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Sales Of Goods Act: Remedies Available For The Breach Of Contract

Until 1930, the law governing the sale of goods was governed by Sections 76 to 123 of the Indian Contract Act of 1872. However, the legislature recognized that this was insufficient and that a separate Act to govern the sale of goods was required. The Sale of Goods Act was enacted in 1930 and was modeled after the English Statute of Sale of Goods, 1893. Under the Sale of Goods Act, three types of remedies for breach of contract are mentioned.

The Sale of Goods Act of 1930 governs the contract of sale of goods. Except for the state of Jammu and Kashmir, the Act applies to the entire country of India. Until 1930, all transactions involving the sale of goods were governed by the Indian Contract Act of 1872. Sections 76-123 were repealed by the Act of 1930 in 1930. A contract for the sale of goods includes several distinctive elements, such as the transfer of ownership of the products, delivery of the items, the buyer's and seller's rights and obligations, remedies for violation of contract, terms, and guarantees implied by a contract for the sale of goods, and so on. These anomalies are governed by the provisions of the Sale of Goods Act of 1930.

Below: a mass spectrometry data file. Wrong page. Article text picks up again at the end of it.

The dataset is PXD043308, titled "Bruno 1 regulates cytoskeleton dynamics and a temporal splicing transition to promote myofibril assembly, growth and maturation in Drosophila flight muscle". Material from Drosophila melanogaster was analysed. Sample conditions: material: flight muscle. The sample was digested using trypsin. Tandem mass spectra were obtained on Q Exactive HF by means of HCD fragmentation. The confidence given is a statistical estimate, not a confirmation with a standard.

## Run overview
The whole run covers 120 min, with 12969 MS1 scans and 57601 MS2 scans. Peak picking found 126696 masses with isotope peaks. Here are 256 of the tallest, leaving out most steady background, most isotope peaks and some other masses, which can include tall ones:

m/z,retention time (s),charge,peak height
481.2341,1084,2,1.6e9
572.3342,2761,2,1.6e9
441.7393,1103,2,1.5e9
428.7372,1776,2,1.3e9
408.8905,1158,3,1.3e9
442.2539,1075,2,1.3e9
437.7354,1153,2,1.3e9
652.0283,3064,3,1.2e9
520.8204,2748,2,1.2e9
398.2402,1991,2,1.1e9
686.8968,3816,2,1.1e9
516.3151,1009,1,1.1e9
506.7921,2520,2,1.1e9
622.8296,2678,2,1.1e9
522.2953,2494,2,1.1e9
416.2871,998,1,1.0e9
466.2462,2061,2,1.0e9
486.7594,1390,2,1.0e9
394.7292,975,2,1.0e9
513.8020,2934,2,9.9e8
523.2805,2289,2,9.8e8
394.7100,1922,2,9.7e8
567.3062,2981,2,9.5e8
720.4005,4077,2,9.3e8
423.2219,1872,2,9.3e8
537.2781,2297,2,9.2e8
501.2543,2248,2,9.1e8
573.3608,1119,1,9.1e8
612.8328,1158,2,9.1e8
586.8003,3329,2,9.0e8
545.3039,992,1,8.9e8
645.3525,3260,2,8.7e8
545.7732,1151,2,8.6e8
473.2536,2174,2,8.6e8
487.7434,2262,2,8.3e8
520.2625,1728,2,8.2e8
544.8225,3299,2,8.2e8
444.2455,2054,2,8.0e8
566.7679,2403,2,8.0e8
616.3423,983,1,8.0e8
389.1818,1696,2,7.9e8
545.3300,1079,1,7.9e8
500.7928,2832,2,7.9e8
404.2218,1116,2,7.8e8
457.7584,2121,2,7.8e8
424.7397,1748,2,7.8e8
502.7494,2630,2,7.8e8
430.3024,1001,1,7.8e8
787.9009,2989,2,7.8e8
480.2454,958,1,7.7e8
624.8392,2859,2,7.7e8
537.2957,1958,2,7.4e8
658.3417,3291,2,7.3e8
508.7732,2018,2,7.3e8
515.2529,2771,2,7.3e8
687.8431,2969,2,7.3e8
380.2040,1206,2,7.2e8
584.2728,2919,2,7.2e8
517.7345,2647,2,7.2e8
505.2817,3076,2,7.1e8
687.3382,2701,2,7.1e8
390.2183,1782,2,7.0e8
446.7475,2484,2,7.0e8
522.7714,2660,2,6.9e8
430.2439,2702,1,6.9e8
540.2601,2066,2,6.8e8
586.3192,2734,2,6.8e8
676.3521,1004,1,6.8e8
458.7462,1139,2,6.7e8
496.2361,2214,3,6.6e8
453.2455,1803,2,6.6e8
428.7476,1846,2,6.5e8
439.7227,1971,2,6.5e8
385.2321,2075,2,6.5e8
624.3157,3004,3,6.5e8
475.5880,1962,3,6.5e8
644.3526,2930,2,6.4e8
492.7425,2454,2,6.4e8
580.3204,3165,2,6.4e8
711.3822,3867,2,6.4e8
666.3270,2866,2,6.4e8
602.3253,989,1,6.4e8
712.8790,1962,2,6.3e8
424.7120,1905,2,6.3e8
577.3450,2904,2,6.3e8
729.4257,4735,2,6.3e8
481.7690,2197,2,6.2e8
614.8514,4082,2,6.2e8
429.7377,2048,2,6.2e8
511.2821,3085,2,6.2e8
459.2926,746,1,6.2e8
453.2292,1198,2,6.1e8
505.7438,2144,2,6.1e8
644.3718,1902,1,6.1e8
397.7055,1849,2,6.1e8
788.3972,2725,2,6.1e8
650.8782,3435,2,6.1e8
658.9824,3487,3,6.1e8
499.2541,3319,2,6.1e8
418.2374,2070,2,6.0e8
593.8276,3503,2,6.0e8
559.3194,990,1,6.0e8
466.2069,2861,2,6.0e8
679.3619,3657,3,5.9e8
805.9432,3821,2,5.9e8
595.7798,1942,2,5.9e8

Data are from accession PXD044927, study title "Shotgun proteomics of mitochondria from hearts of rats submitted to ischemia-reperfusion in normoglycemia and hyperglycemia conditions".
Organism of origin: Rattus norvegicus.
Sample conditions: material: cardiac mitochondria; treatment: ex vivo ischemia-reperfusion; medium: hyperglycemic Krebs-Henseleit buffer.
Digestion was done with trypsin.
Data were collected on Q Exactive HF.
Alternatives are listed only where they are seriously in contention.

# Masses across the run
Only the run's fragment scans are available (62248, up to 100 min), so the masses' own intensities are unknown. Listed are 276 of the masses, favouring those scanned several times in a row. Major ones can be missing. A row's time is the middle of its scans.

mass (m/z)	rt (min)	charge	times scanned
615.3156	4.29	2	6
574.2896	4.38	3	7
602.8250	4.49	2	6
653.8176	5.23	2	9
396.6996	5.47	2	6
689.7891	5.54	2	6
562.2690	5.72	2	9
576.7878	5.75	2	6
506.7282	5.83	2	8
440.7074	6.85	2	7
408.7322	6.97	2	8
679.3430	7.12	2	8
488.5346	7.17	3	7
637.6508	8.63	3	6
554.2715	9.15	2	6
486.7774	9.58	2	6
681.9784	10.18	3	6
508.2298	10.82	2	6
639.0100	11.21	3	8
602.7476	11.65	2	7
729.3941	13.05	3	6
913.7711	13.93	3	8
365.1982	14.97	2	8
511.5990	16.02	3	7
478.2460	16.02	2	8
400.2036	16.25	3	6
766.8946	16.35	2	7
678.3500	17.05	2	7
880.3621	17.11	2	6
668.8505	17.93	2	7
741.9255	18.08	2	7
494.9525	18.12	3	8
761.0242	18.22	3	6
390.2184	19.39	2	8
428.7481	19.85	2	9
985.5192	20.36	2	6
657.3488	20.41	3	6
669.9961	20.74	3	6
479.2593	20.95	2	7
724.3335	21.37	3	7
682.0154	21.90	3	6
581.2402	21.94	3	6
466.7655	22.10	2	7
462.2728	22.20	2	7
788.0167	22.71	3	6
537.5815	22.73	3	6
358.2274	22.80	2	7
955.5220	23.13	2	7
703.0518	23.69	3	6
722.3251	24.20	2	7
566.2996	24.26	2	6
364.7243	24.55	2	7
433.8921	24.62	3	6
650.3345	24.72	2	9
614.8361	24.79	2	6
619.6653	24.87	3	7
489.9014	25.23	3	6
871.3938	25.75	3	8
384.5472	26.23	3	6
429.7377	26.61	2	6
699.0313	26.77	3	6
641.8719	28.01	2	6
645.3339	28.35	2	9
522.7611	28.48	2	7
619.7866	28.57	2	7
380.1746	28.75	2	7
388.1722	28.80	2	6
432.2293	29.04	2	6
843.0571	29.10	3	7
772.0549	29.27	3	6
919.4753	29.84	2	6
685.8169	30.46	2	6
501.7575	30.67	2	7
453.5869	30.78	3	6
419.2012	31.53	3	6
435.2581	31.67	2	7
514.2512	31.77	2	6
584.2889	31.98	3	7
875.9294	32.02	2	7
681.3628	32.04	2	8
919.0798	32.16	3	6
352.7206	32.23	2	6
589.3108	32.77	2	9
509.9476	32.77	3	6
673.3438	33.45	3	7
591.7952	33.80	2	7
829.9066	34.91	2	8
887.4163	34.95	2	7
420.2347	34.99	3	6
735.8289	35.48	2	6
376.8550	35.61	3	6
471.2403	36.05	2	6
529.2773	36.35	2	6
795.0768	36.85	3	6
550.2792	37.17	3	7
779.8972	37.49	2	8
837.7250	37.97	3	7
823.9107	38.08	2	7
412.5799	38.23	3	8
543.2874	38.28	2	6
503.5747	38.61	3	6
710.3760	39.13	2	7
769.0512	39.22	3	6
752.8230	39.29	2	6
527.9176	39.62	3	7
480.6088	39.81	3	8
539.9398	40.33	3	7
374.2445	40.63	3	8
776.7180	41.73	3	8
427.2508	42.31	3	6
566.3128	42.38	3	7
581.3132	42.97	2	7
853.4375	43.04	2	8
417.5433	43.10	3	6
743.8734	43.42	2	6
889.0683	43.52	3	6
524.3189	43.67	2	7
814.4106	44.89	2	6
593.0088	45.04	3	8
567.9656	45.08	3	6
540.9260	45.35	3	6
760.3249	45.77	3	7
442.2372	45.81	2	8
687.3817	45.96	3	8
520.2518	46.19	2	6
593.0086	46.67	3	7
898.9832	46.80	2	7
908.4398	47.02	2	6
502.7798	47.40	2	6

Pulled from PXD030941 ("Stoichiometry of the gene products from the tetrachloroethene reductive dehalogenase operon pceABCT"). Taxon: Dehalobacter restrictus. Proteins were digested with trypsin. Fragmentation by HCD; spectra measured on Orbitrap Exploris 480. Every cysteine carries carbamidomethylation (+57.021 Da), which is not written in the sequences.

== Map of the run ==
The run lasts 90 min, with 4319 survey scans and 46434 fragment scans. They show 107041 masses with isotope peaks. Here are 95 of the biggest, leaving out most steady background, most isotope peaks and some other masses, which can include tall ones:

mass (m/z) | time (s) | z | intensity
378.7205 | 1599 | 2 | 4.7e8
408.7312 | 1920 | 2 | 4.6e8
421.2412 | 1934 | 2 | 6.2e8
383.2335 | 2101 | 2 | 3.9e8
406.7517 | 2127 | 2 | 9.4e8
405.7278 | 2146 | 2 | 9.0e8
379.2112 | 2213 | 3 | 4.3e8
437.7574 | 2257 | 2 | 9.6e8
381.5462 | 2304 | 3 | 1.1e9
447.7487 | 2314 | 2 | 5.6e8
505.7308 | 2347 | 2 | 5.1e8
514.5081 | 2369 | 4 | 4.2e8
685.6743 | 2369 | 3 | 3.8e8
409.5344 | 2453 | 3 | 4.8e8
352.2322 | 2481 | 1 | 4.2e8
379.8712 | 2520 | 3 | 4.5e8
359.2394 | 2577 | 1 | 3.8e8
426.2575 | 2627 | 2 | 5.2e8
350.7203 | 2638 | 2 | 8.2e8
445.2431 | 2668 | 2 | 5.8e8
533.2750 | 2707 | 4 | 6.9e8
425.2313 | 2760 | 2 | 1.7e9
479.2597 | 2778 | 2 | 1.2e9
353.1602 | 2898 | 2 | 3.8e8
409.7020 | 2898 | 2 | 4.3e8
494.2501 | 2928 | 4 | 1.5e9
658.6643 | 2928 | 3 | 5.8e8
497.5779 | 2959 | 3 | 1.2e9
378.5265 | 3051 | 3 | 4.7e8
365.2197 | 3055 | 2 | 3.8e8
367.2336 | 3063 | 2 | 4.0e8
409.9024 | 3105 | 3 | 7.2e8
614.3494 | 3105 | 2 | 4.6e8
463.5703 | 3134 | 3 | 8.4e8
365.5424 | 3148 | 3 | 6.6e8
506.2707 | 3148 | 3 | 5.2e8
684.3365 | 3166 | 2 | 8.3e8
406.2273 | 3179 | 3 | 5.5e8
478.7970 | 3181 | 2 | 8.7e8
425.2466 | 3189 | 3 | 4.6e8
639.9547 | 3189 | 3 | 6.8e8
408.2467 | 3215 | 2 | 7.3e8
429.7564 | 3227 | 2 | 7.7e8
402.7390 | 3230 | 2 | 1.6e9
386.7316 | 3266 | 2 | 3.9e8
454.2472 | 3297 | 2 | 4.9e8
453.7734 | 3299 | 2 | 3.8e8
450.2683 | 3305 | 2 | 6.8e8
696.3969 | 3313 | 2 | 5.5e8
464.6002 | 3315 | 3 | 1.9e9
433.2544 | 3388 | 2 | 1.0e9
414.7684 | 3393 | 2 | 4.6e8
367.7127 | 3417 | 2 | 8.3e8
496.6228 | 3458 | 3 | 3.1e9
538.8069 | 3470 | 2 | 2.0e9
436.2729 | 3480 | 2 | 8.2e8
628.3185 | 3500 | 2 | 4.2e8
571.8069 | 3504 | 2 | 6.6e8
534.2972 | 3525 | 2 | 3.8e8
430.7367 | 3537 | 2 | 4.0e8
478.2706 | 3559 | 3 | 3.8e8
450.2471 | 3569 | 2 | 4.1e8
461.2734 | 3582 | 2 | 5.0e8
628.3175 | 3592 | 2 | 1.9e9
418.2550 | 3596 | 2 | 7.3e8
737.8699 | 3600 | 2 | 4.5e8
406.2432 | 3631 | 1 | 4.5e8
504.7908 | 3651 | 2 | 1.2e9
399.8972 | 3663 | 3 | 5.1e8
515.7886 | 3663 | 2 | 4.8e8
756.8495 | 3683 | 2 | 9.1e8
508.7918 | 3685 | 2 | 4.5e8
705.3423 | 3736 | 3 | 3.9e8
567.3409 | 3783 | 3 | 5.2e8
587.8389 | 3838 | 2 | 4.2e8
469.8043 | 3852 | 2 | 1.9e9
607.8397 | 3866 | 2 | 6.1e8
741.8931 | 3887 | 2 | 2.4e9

Remedies: Three Remedies Available For Breach Of Contract In Sales Of Good Act:

  • Remedies of the Seller Against the Buyer Sections 55 and 56
  • Remedies available to the buyer against the seller Sections 57, 58, and 59
  • Buyer and seller can seek redress Sections 60 and 61

Buyer's Remedies Against the Seller

When a buyer fails to pay his debts to a seller, the seller becomes an unpaid seller. And the seller now has certain legal rights against the buyer. Such rights are the seller's remedies for the buyer's breach of contract. Such unpaid-seller rights are in addition to the rights he has against the goods he sold.The cases that a seller may bring against a buyer under the Act are broadly classified into two sorts.